The Office of Management and Budget is nerd heaven: a bunch of people getting their professional kicks from analyzing federal regulation. This bean counting may sound painfully lacking in glamour, but it’s incredibly important. OMB’s annual report to Congress on the benefits and costs of all major rules adopted by most federal agencies over the past 10 years shows how efficiently, or inefficiently, those agencies are functioning. And the conclusion is clear: the Environmental Protection Agency comes out on top.
These numbers are based on the 2013 draft report, so they could still change. But the pattern is the same as in any of their reports from the past few years, including the final 2012 report that came out last week.
None of this is to diminish the contributions of the other government agencies, but if you are a do-gooder trying to achieve the greatest good for the greatest number of people, EPA is the place to be.
One of the driving forces behind this rule is the Mercury and Air Toxics Standards, an extraordinary achievement for clean air and public health. Because of these standards, all coal fired power plants will for the first time be required to control their emissions of toxic air pollutants -- including mercury, arsenic and acid gases. Forty years after the Clean Air Act signed by Richard Nixon, twenty after the landmark Amendments signed by George H.W. Bush, we are finally getting around to regulating mercury from burning coal.
The analysis of the benefits of reducing mercury pollution demonstrates just how much we underestimate the benefits of environmental protections. For example, when it comes to reducing mercury pollution, the benefits are based on EPA’s estimates of increased wages of (higher IQ) children born to families that catch freshwater fish for their own consumption.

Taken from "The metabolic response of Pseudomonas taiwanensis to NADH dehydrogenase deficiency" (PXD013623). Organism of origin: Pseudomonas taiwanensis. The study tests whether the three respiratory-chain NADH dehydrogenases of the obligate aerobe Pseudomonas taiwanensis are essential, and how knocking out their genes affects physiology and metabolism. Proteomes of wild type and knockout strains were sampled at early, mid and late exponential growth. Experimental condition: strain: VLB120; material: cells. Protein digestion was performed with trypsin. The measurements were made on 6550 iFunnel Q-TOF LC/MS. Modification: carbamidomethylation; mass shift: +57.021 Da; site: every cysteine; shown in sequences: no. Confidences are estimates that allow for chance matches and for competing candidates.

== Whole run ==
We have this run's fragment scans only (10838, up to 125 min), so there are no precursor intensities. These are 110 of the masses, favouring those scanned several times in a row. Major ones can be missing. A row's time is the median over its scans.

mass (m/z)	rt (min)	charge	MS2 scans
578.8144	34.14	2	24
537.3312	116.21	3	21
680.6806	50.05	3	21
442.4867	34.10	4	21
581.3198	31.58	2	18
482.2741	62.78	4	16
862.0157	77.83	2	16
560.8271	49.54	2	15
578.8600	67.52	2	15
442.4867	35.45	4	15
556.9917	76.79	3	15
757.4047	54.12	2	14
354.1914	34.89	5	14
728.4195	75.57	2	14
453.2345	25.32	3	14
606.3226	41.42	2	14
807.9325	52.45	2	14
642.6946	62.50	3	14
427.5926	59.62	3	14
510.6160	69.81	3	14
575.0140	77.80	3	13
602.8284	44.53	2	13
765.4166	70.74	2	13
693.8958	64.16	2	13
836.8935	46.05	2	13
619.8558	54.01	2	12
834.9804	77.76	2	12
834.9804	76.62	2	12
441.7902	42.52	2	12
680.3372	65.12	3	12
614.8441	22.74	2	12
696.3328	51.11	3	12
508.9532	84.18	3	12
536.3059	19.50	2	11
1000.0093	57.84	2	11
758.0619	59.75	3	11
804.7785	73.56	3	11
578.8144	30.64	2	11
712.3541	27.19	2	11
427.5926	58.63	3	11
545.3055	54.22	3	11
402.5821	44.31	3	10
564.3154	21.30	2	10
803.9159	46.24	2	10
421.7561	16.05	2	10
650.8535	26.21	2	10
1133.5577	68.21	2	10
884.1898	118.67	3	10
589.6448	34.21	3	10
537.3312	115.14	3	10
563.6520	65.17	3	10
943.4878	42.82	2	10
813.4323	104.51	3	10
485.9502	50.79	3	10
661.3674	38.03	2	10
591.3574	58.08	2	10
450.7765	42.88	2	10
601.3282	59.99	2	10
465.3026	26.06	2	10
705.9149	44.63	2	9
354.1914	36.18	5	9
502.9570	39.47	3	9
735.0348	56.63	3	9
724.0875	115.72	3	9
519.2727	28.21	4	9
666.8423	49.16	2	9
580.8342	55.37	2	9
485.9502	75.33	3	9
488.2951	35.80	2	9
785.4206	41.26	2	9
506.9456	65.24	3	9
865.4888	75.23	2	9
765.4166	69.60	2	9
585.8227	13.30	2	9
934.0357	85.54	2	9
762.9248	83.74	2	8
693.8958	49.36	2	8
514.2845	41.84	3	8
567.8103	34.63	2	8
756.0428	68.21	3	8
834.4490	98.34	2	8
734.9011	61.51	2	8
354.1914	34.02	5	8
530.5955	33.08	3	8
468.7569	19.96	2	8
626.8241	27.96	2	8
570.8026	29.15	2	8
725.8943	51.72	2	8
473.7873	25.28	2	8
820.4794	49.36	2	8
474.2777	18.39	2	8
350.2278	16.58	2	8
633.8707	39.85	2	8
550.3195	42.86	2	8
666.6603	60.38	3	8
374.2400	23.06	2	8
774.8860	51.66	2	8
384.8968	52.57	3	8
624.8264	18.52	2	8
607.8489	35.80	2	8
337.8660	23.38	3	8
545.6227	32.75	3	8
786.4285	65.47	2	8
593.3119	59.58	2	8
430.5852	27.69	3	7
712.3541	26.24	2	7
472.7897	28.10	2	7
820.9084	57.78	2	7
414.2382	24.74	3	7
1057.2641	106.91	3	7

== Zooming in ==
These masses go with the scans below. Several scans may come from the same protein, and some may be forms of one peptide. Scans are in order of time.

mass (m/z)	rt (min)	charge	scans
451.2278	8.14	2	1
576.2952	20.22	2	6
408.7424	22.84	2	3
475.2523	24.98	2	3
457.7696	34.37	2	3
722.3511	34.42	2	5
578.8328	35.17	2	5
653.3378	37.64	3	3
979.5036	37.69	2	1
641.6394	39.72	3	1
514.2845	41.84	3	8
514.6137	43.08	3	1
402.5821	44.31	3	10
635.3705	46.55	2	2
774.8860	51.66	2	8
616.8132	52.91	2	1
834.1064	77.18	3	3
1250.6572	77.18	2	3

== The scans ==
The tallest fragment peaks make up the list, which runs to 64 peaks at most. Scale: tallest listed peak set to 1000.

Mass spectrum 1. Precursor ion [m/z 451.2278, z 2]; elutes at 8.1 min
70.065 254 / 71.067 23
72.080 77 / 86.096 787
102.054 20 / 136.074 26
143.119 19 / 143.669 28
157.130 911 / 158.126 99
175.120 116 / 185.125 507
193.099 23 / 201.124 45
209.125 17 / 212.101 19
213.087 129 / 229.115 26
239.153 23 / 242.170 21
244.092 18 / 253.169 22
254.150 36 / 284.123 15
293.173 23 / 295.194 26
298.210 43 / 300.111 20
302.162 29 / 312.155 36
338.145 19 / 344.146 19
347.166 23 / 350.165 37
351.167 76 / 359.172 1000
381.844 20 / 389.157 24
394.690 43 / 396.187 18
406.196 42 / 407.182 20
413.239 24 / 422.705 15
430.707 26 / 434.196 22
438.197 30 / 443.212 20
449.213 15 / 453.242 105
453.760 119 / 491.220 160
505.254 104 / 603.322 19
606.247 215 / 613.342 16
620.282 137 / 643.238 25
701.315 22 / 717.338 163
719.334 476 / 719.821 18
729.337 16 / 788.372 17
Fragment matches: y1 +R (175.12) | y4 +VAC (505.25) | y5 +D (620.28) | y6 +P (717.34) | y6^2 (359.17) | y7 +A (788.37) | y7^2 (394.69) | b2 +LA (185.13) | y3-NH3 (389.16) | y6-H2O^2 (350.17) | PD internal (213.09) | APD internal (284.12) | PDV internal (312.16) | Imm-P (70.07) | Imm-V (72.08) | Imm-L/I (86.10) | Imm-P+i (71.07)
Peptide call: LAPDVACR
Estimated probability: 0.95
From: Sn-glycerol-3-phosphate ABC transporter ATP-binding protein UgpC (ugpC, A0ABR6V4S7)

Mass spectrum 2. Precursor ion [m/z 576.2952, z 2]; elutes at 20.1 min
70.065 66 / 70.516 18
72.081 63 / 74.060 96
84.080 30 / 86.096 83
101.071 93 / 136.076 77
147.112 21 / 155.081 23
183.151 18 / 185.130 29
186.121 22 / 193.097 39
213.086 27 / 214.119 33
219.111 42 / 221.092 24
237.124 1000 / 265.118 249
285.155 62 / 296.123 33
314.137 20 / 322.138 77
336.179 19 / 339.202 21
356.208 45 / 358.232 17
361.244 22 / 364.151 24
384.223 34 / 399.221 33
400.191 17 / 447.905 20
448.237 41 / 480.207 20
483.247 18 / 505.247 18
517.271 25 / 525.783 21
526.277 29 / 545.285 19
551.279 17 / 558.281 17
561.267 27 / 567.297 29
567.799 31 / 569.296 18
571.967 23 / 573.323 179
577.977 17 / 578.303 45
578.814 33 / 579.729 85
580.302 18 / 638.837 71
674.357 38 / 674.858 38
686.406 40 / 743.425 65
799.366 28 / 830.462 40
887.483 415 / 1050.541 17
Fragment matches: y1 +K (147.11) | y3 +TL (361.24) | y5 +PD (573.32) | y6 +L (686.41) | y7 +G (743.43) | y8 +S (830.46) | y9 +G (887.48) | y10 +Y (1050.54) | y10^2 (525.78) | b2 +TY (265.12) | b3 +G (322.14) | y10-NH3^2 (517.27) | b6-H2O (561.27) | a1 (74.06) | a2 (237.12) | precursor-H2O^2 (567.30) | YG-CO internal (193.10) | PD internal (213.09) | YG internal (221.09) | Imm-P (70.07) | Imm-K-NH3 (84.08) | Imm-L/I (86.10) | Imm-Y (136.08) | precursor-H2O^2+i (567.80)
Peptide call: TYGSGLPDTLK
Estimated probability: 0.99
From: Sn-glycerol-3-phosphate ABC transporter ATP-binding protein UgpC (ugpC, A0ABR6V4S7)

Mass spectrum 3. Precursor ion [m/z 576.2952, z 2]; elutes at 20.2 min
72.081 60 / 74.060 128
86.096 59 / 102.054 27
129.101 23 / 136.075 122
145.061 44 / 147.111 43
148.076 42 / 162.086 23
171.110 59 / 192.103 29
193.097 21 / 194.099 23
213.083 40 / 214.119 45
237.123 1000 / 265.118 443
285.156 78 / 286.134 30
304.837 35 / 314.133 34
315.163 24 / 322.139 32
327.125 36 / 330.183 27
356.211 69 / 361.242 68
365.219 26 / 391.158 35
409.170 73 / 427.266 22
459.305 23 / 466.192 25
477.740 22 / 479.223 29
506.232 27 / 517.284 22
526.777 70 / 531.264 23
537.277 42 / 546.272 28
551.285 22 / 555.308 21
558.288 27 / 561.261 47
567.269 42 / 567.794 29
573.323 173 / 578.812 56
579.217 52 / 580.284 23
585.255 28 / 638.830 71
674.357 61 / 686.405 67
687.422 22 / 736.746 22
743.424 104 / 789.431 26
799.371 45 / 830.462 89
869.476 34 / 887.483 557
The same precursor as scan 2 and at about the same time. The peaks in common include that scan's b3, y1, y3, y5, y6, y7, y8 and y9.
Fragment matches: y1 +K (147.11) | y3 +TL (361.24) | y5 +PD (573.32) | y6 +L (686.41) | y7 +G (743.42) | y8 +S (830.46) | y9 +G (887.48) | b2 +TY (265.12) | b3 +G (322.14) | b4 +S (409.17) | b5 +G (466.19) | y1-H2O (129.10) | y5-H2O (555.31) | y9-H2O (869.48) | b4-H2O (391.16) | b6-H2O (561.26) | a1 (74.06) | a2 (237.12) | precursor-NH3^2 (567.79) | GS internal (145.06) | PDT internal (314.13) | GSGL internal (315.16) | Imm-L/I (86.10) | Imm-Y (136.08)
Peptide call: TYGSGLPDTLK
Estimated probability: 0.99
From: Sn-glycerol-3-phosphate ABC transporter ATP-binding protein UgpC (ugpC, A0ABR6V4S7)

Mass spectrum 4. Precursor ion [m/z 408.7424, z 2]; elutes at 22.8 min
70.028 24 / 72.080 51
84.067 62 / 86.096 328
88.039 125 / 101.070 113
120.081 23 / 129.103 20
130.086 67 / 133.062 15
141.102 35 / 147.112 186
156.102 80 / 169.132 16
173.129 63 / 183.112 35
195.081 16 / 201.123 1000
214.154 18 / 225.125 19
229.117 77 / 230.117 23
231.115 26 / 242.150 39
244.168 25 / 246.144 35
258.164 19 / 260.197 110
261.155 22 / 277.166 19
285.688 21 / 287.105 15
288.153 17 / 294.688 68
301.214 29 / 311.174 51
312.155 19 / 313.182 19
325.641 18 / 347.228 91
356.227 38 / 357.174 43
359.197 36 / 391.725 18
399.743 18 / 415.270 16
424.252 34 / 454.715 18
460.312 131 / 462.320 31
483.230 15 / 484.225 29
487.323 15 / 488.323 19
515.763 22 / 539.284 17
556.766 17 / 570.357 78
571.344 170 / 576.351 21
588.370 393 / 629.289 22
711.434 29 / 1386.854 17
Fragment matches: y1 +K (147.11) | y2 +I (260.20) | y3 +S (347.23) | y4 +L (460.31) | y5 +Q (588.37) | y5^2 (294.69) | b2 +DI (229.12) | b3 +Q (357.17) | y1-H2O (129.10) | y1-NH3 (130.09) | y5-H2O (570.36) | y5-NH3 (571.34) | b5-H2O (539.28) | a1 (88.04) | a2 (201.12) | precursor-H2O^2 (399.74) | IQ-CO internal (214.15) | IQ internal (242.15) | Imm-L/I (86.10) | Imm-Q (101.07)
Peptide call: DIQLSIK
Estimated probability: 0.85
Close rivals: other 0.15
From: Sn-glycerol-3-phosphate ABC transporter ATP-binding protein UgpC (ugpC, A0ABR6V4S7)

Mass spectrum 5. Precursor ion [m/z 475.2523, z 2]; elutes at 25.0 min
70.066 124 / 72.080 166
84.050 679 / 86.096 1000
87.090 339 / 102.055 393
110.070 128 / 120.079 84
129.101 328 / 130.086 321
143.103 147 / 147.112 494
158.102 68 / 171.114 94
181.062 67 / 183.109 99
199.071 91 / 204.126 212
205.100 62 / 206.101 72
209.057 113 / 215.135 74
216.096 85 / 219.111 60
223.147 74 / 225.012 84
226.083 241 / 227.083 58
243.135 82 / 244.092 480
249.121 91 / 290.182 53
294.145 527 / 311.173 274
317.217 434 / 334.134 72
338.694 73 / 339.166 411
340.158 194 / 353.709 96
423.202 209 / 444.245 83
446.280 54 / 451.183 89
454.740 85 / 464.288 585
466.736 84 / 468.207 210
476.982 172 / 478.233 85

Think about that one for a second. Mercury is a potent neurotoxin in all its forms, but the EPA estimates do not include mercury that is inhaled or that enters our bodies through other means. And there is nothing in the estimates about the fact that mercury harms the brains of our kids, regardless of whether it influences their future earning potential.
In a sense, this analysis is the moral equivalent of arguing that we should have child labor laws because keeping kids in school makes for more productive workers later on. This kind of reasoning, alas, is why economists are often called names unfit for a family-friendly blog. It’s the most reductionist argument you can find in favor of reducing mercury. (In fact, the bulk of the benefits that were quantified by EPA are due to inextricably connected benefits in reducing deleterious particulate pollution.)
Costs, by the way, are relatively well estimated, since businesses are all-too willing to share them. So yes, there are costs—but they are small relative to benefits. And costs, as opposed to benefits, are typically overestimates. They are largely based on current available control technologies. They don’t consider that industry may invent an entirely new and unexpected way of complying with regulations at lower cost. This happens over and over again, and it comes with a name: entrepreneurial ingenuity. Works every time.
These omissions and shortcomings on either side of the equation only stand to bolster the most important claim: benefits outweigh costs more than 10 to 1 for all major EPA regulations adopted in the past decade.
For every dollar invested, Americans get $10 worth of benefits. I’ll take that ratio any day.